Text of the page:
A Currently LaunchControl requires at least OS X Snow Leopard (10.6). Should we receive enough requests we will add support for OS X Leopard (10.5) as well.
A The main window is divided in three parts. The left-most section shows a list of all jobs of the currently selected type. This list has three columns, the name of the configuration file (without the .plist extension), a checkbox and a status description. Use the check box to enable/disable a service. Note: This operation instantly modifies the job configuration.
A The main window is divided in three parts. The left-most section shows a list of all jobs of the currently selected type. Below this list you find a little button with a '+' label. Click it to add a new job.
A The main window is divided in three parts. The left-most section shows a list of all jobs of the currently selected type. Below this list you find a little button with a '-' label. Click it to remove an existing job. The .plist file will not be deleted. It will be moved to the Trash instead.
A The main window is divided in three parts. The left-most section shows a list of all jobs of the currently selected type. This list has three columns, the name of the configuration file (without the .plist extension), a checkbox and a status description. Select the name, wait half a second and click on the name again to rename this file. The .plist file extension is appended automatically.
A The main window is divided in three parts. The left-most section shows a list of all jobs of the currently selected type, the center represents the configuration section and the table to the right is the palette of available configuration keys. Just drag a key from the palette to configuration section. Make sure you don't drop the key on an input element. Should the key already be defined it will be highlighted.
A Applications in MacOS X are contained in application bundles. An application bundle is just a folder with a special extension, .app in this case. Obviously launchd(8) cannot execute a folder. Use the 'open' command line utility instead:
A While debugging a job it is not necessary to load/unload it manually every time a change to the configuration is made. Event triggered jobs might not be executed at all when loading. The preferred method is to start the job unconditionally by selecting Job>Start (Cmd-Shift S) from the menu. When a change is detected, a request panel will appear: click the Save, Reload and Start button.
- Check for warnings and errors
This is the obvious first step. Make sure you understand every warning and error that LaunchControl reports. Hovering over a warning or error sign in a config sections header will provide details about the error/warning.
- Check the error code
Check for the exit code of the job in the status column of the job list. Move your mouse over the error code to bring up a tool tip with a likely error reason. See bullet "Check the launchd(8) log" to find out if this error reason applies.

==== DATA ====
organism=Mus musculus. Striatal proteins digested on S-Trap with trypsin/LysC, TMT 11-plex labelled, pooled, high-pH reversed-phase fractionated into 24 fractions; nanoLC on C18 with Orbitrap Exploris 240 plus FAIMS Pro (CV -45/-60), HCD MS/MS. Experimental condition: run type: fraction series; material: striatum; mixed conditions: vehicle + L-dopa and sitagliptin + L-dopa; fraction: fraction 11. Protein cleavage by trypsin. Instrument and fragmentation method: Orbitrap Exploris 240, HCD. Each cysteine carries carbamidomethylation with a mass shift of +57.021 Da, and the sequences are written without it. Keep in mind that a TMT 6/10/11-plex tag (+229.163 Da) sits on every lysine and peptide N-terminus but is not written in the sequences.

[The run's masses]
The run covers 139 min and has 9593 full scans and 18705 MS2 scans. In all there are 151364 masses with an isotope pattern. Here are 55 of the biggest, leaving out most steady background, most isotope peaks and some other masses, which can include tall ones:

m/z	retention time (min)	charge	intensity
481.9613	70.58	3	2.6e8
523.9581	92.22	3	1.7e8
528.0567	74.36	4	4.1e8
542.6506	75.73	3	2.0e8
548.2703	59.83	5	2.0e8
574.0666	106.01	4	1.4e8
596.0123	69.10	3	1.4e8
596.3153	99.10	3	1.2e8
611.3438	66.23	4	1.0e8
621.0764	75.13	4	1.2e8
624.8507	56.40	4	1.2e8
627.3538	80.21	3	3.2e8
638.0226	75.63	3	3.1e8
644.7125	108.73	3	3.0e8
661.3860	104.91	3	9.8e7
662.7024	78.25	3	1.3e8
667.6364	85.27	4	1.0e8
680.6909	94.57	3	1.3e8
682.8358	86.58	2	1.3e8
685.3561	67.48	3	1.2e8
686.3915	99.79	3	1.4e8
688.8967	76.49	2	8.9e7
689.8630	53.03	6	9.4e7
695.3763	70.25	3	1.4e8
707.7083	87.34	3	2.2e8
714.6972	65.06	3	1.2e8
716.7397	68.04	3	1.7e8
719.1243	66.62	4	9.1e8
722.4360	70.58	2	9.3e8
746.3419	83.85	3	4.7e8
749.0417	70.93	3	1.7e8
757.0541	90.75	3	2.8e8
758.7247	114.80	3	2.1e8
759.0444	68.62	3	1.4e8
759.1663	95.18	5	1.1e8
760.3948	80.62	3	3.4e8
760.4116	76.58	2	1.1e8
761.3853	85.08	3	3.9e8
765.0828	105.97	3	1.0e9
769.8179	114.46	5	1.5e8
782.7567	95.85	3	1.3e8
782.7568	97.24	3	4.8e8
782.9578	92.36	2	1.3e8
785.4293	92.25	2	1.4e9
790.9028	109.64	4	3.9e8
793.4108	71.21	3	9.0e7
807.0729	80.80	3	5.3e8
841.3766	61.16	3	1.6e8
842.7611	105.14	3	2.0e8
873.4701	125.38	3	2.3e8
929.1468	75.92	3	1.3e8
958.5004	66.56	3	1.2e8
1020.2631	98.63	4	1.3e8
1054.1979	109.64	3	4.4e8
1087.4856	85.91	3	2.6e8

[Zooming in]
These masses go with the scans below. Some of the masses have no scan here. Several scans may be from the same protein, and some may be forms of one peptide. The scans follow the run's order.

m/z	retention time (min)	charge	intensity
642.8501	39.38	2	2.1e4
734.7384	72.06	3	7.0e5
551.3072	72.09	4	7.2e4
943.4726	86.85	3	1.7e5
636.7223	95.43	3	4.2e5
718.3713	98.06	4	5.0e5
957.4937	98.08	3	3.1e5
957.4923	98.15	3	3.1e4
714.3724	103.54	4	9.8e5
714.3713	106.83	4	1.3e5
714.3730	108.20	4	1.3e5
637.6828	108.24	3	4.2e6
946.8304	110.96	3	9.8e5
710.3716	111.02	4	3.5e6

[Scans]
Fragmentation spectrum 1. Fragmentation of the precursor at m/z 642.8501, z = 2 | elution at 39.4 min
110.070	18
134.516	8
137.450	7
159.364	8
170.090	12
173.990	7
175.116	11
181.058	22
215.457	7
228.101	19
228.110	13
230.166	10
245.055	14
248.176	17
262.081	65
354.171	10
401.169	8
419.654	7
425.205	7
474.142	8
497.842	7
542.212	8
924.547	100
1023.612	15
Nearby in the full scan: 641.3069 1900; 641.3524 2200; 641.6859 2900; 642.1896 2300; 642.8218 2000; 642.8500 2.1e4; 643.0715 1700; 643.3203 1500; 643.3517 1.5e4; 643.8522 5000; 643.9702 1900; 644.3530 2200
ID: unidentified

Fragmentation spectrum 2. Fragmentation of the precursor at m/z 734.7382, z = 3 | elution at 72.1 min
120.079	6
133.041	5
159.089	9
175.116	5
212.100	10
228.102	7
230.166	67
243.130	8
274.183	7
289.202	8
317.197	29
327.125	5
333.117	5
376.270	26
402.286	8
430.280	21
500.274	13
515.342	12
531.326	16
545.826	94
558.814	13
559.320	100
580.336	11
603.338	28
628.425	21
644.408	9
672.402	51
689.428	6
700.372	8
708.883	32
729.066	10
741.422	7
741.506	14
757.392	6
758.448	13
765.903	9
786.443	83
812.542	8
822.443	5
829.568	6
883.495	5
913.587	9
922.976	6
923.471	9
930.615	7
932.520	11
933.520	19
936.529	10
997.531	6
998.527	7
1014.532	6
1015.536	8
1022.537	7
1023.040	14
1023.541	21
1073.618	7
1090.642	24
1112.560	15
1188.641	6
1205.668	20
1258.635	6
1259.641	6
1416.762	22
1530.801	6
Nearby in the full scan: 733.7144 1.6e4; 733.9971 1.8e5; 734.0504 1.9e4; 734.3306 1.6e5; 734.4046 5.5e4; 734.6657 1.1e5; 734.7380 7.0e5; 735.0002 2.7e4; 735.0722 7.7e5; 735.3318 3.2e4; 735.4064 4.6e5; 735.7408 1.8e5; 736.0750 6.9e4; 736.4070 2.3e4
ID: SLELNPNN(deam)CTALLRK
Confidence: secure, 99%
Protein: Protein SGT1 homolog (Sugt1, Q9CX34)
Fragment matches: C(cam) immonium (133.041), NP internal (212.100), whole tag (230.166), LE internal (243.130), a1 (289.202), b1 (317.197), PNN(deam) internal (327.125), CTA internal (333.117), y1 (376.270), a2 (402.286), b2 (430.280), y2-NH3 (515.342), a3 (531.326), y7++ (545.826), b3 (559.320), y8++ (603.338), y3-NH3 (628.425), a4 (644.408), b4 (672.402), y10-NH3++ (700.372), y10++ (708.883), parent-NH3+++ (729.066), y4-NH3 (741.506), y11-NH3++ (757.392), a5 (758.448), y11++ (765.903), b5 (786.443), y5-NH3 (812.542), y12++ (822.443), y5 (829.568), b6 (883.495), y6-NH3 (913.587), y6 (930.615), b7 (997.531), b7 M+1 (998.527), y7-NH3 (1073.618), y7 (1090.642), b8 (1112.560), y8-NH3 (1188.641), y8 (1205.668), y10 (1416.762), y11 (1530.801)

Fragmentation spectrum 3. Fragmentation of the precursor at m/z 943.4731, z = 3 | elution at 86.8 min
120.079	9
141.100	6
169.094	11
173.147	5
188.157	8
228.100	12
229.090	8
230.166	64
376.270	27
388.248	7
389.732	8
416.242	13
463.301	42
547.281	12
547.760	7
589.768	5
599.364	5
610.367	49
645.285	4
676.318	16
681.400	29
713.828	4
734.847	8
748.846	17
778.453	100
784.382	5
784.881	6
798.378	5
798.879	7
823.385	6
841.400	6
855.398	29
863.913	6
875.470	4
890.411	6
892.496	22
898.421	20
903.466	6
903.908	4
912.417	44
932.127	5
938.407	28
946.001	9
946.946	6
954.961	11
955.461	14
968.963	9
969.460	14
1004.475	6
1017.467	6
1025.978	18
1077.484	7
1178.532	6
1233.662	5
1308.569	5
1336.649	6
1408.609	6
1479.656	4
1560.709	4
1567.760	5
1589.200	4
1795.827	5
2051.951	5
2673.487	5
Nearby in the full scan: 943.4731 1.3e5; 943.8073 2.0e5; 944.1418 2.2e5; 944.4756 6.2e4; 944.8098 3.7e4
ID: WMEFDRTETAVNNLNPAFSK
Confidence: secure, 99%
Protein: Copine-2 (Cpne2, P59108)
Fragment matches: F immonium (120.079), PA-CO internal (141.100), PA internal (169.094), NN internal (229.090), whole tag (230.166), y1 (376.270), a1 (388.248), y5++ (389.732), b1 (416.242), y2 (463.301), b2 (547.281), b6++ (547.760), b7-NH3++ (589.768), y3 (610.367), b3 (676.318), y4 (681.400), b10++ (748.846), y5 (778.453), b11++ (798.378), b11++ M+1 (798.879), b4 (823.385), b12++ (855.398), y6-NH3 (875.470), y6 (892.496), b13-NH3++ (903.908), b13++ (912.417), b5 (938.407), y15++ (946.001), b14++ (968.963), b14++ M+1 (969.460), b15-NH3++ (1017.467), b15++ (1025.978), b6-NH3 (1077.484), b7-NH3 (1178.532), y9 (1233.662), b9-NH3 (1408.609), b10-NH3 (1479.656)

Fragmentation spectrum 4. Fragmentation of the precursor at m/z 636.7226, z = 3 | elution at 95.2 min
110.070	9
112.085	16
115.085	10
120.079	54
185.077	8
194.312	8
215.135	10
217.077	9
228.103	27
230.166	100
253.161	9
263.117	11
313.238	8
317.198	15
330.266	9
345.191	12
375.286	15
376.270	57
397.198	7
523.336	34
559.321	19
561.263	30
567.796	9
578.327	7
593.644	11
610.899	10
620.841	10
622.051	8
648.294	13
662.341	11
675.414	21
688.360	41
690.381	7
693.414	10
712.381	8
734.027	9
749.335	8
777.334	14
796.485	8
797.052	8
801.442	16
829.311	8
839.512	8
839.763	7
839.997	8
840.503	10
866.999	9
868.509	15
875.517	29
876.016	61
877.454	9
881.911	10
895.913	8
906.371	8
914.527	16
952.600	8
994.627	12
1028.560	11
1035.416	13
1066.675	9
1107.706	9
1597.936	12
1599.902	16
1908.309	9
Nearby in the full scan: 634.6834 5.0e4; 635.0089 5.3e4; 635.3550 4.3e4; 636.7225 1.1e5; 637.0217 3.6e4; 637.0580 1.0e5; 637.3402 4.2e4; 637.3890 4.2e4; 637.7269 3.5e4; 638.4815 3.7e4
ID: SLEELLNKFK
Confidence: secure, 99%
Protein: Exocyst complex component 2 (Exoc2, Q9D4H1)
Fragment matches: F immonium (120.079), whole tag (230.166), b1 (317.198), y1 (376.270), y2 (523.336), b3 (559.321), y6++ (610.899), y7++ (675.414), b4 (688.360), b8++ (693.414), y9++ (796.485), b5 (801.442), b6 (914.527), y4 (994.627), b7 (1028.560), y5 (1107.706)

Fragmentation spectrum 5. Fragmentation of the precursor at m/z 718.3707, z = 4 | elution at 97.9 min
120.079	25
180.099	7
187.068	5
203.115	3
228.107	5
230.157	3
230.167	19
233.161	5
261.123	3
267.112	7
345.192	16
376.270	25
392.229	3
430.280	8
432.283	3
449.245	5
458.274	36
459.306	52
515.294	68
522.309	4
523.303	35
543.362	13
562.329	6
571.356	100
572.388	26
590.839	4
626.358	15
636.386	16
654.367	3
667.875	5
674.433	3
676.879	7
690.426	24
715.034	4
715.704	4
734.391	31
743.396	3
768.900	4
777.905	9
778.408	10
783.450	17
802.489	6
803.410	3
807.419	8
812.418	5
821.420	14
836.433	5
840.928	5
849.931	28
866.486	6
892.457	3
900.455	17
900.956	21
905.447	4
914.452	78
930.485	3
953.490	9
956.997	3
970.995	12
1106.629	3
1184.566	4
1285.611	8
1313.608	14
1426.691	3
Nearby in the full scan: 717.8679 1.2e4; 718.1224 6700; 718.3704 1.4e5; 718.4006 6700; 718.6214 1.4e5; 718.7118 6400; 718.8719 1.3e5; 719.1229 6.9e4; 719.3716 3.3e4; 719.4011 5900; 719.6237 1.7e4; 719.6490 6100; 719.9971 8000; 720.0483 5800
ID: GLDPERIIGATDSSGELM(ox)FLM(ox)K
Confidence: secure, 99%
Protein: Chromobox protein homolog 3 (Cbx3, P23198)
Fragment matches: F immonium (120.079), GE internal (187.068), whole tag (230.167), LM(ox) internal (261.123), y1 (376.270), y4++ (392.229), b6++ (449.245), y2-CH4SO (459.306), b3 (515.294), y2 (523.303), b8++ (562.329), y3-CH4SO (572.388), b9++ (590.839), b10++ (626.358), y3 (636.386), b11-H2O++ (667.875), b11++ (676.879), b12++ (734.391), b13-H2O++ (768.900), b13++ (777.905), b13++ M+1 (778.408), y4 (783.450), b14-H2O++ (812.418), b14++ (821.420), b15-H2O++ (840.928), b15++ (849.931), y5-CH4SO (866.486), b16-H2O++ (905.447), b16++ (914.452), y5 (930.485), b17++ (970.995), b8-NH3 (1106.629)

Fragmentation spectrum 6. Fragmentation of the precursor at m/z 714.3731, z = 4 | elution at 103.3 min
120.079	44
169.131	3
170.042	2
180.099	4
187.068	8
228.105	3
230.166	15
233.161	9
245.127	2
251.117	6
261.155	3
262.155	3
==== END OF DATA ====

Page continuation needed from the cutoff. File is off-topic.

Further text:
- Check the launchd(8) log
It is a good idea to have a look at what launchd(8) has to say about the job while trying run it. Open the log panel by selectingTo find out whether a jobs exit code comes from launchd(8) or the program to be executed watch out for these lines: (Cmd-Opt L) from the menu. Click the trace-button in the upper left corner of the log panel and start the job by selecting (Cmd-Shift S) from the menu.
Job failed to exec(3) for weird reason: <code>
This error code was generated by launchd(8) itself. The program specified could not be run. The error details provided in the tool tip of the job list status column are definitely correct
Exited with code: <code>
This error code was generated by the program/script. launchd(8) was able to execute the program but the program did return a non-zero exit code. By convention this is to be interpreted as an error, but actually the author of the script/program is free to return any exit code he/she wishes. In this case the error details provided in the tool tip of the job list status column may or may not be correct. If the author of the program adhered to the standard exit codes they are correct. Otherwise they are completely misleading.
- Check the jobs standard error/output
Make sure you configure the keys
StandardOutPath. The job might write relevant information to either of these. After running the job click on the trace button in the standard out/error config section. This will open the corresponding file in Console.app.
A Open the log viewer (Cmd-Opt L) and start log tracing (the little triangle button). Then start the job (Cmd-Shift S) and have a look at the output. If launchd(8) prints "Exited with code: 8" then please consult the man page of the program you tried to run. This is what it returned. If you see the line "Job failed to exec(3) for weird reason: 8" just move your mouse cursor over the "Error 8" in the status column. A description will appear: Exec format error. A request was made to execute a file that, although it has the appropriate permissions, was not in the format required for an executable file. The most likely reason is that you are trying to run some script but forgot to specify the executing interpreter.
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A This is not exactly a frequently asked question, but It might be of interest to some:
To completely remove LaunchControl from your computer, disable QuickLaunch from the LaunchControl preferences panel and quit the application. Now unload the helper tool. Open Terminal.app (in your Utilities folder) and enter:
sudo launchctl unload /Library/LaunchDaemons/com.soma-zone.LaunchControl.Helper.plist
This command will ask for your admin password. After the helper tool has been unloaded you can safely remove LaunchControl.app and these files/folders: